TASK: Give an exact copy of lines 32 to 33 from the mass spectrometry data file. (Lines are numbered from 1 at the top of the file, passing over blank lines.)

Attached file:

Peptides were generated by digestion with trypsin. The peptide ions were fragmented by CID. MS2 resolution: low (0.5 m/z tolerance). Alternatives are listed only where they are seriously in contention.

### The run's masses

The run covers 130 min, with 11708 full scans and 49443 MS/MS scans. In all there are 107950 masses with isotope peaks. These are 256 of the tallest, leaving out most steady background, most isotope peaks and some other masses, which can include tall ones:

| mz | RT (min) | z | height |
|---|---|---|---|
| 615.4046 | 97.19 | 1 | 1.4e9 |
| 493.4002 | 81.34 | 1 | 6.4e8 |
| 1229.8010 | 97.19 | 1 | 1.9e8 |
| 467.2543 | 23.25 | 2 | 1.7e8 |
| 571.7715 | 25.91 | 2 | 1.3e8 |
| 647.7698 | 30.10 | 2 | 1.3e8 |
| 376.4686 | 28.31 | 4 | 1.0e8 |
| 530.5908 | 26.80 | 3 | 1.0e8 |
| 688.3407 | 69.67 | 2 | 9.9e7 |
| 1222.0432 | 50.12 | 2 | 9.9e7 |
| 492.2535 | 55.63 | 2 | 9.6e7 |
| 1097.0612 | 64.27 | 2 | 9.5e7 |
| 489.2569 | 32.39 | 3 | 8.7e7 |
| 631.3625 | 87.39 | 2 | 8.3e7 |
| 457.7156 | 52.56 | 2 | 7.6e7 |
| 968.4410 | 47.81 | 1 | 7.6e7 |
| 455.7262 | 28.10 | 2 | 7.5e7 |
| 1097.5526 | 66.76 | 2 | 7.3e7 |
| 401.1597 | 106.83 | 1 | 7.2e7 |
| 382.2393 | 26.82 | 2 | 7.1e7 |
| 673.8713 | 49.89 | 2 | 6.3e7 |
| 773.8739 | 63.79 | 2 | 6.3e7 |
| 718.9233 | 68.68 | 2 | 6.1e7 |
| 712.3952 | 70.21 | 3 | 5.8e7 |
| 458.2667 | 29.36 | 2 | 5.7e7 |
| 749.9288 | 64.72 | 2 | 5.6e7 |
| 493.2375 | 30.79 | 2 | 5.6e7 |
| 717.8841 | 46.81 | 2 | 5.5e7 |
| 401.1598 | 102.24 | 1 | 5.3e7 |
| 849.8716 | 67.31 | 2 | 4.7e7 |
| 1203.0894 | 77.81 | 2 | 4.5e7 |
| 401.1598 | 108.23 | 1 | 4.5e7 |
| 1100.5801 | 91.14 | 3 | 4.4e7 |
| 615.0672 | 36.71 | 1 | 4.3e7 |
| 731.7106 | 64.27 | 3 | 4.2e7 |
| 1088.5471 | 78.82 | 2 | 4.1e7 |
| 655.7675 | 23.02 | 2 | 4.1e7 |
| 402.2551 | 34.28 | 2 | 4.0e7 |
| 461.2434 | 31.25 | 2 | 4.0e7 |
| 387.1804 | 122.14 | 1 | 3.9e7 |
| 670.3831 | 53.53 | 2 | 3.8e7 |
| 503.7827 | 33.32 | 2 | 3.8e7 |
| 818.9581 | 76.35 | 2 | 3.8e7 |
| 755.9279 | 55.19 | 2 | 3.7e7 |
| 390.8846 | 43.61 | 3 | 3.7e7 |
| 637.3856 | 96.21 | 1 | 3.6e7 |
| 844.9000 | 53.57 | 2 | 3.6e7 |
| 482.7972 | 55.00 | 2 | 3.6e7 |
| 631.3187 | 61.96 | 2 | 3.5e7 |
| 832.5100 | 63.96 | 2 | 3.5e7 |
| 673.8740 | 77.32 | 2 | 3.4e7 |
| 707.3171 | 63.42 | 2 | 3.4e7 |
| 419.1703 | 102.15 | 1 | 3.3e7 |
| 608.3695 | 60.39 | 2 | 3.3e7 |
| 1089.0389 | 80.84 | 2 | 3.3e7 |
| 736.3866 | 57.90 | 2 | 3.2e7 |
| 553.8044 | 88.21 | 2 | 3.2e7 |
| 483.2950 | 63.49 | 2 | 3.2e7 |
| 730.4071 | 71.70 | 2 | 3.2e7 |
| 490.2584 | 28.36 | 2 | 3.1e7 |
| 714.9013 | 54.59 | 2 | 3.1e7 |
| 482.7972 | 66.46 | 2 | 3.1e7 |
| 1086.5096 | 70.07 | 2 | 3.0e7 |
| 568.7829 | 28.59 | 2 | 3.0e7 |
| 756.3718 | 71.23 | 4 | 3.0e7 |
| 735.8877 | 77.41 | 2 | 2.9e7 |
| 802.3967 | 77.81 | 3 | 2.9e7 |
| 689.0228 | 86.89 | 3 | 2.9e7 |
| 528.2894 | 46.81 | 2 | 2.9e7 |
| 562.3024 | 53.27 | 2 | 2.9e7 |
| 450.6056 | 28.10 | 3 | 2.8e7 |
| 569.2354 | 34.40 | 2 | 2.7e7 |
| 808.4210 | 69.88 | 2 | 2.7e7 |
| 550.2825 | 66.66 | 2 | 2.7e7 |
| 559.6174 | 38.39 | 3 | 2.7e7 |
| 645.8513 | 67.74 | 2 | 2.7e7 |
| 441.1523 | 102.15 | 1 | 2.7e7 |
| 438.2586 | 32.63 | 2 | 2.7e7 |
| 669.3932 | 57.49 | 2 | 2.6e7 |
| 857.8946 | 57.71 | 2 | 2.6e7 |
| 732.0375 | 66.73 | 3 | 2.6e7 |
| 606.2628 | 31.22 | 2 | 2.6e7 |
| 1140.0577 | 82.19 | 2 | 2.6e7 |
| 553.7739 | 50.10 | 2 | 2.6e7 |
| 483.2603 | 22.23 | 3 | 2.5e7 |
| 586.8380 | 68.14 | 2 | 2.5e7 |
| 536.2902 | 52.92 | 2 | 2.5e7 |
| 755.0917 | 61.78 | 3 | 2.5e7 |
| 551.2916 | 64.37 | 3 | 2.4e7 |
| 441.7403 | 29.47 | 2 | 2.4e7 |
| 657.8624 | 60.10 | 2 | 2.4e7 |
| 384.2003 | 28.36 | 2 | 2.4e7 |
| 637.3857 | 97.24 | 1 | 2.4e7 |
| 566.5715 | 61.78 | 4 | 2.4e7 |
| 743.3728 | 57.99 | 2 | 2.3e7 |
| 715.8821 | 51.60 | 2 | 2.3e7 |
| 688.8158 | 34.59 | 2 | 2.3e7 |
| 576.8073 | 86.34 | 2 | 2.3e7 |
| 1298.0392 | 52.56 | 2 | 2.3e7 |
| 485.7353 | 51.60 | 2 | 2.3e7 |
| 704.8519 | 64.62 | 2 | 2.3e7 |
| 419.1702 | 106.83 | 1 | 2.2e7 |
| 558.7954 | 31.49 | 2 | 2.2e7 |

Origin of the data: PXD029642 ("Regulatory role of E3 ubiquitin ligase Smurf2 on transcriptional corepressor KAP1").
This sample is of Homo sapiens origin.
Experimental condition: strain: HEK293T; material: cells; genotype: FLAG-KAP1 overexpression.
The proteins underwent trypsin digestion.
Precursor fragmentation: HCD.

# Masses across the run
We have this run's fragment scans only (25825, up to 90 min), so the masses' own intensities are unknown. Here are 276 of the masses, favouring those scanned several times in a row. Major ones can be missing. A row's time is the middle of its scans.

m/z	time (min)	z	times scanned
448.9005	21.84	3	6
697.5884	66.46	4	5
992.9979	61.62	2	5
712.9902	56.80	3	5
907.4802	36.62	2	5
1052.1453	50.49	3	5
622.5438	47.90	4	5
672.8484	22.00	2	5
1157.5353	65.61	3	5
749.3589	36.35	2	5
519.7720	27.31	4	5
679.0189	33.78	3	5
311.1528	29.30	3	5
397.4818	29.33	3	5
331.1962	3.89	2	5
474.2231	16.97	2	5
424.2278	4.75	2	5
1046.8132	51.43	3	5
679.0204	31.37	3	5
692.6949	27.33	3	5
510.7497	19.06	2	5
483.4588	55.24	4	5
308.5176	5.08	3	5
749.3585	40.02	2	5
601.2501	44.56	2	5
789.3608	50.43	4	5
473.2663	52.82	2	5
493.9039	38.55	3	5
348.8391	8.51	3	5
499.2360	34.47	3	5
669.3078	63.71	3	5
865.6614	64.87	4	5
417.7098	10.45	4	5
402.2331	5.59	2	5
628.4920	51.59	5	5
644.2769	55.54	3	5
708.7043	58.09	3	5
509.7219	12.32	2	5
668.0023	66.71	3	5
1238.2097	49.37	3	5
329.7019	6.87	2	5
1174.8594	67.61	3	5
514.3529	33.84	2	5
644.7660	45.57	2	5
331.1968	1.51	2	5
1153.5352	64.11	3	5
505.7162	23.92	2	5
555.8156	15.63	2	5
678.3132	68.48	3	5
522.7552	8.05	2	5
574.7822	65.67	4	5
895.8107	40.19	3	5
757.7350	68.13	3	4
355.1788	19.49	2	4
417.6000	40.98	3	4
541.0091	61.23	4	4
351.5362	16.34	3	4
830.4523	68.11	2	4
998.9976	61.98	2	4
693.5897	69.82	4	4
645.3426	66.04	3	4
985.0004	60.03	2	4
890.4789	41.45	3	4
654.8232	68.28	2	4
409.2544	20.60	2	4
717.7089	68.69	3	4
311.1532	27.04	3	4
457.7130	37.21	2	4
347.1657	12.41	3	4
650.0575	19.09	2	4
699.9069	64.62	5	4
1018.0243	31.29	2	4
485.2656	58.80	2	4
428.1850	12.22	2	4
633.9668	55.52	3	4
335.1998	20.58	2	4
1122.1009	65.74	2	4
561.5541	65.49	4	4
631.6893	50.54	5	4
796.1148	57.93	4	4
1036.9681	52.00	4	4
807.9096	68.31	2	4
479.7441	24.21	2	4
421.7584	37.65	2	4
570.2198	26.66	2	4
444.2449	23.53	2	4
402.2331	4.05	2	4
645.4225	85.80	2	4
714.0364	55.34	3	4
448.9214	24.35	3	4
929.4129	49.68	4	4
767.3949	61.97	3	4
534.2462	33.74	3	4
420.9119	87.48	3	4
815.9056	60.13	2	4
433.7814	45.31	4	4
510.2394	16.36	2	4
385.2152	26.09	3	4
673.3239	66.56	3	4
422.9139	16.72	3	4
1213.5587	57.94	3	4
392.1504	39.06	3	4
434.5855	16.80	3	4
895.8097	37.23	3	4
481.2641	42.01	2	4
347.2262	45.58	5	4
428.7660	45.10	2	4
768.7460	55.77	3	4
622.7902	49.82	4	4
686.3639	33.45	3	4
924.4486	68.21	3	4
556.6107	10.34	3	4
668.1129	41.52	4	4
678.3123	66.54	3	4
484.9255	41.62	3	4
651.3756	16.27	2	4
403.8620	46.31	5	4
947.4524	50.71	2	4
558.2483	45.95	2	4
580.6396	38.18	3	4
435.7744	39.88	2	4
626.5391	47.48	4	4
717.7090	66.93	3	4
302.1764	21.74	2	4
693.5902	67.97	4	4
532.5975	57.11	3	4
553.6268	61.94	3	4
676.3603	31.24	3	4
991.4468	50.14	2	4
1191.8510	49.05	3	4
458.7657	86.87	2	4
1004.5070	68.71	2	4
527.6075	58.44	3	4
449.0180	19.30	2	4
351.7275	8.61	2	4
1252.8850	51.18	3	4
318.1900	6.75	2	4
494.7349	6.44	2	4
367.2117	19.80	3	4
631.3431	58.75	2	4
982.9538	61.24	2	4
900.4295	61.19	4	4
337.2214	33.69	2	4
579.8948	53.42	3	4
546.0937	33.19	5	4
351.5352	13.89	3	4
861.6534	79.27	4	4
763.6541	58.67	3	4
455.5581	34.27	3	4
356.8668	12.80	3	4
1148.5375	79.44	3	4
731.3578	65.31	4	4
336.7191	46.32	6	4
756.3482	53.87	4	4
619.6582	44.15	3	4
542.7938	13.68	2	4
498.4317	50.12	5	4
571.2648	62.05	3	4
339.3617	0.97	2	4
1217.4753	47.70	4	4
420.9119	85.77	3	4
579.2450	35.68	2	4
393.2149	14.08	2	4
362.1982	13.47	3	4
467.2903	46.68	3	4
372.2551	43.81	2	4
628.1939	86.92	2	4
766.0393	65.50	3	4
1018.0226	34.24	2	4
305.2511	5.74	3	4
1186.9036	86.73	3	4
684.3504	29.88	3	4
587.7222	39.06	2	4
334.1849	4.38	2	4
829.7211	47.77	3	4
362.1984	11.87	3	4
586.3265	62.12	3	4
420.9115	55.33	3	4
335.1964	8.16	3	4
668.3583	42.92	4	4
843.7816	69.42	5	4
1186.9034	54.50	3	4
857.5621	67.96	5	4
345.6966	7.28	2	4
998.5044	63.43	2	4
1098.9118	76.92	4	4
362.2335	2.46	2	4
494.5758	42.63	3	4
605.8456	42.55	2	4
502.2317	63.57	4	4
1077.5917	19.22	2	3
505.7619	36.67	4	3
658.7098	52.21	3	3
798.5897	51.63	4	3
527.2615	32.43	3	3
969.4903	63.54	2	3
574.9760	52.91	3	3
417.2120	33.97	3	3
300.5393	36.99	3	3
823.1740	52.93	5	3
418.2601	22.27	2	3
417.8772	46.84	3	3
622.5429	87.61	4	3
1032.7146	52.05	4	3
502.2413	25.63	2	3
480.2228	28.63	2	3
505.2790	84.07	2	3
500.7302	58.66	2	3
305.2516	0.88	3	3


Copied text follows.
| 493.2375 | 30.79 | 2 | 5.6e7 |
| 717.8841 | 46.81 | 2 | 5.5e7 |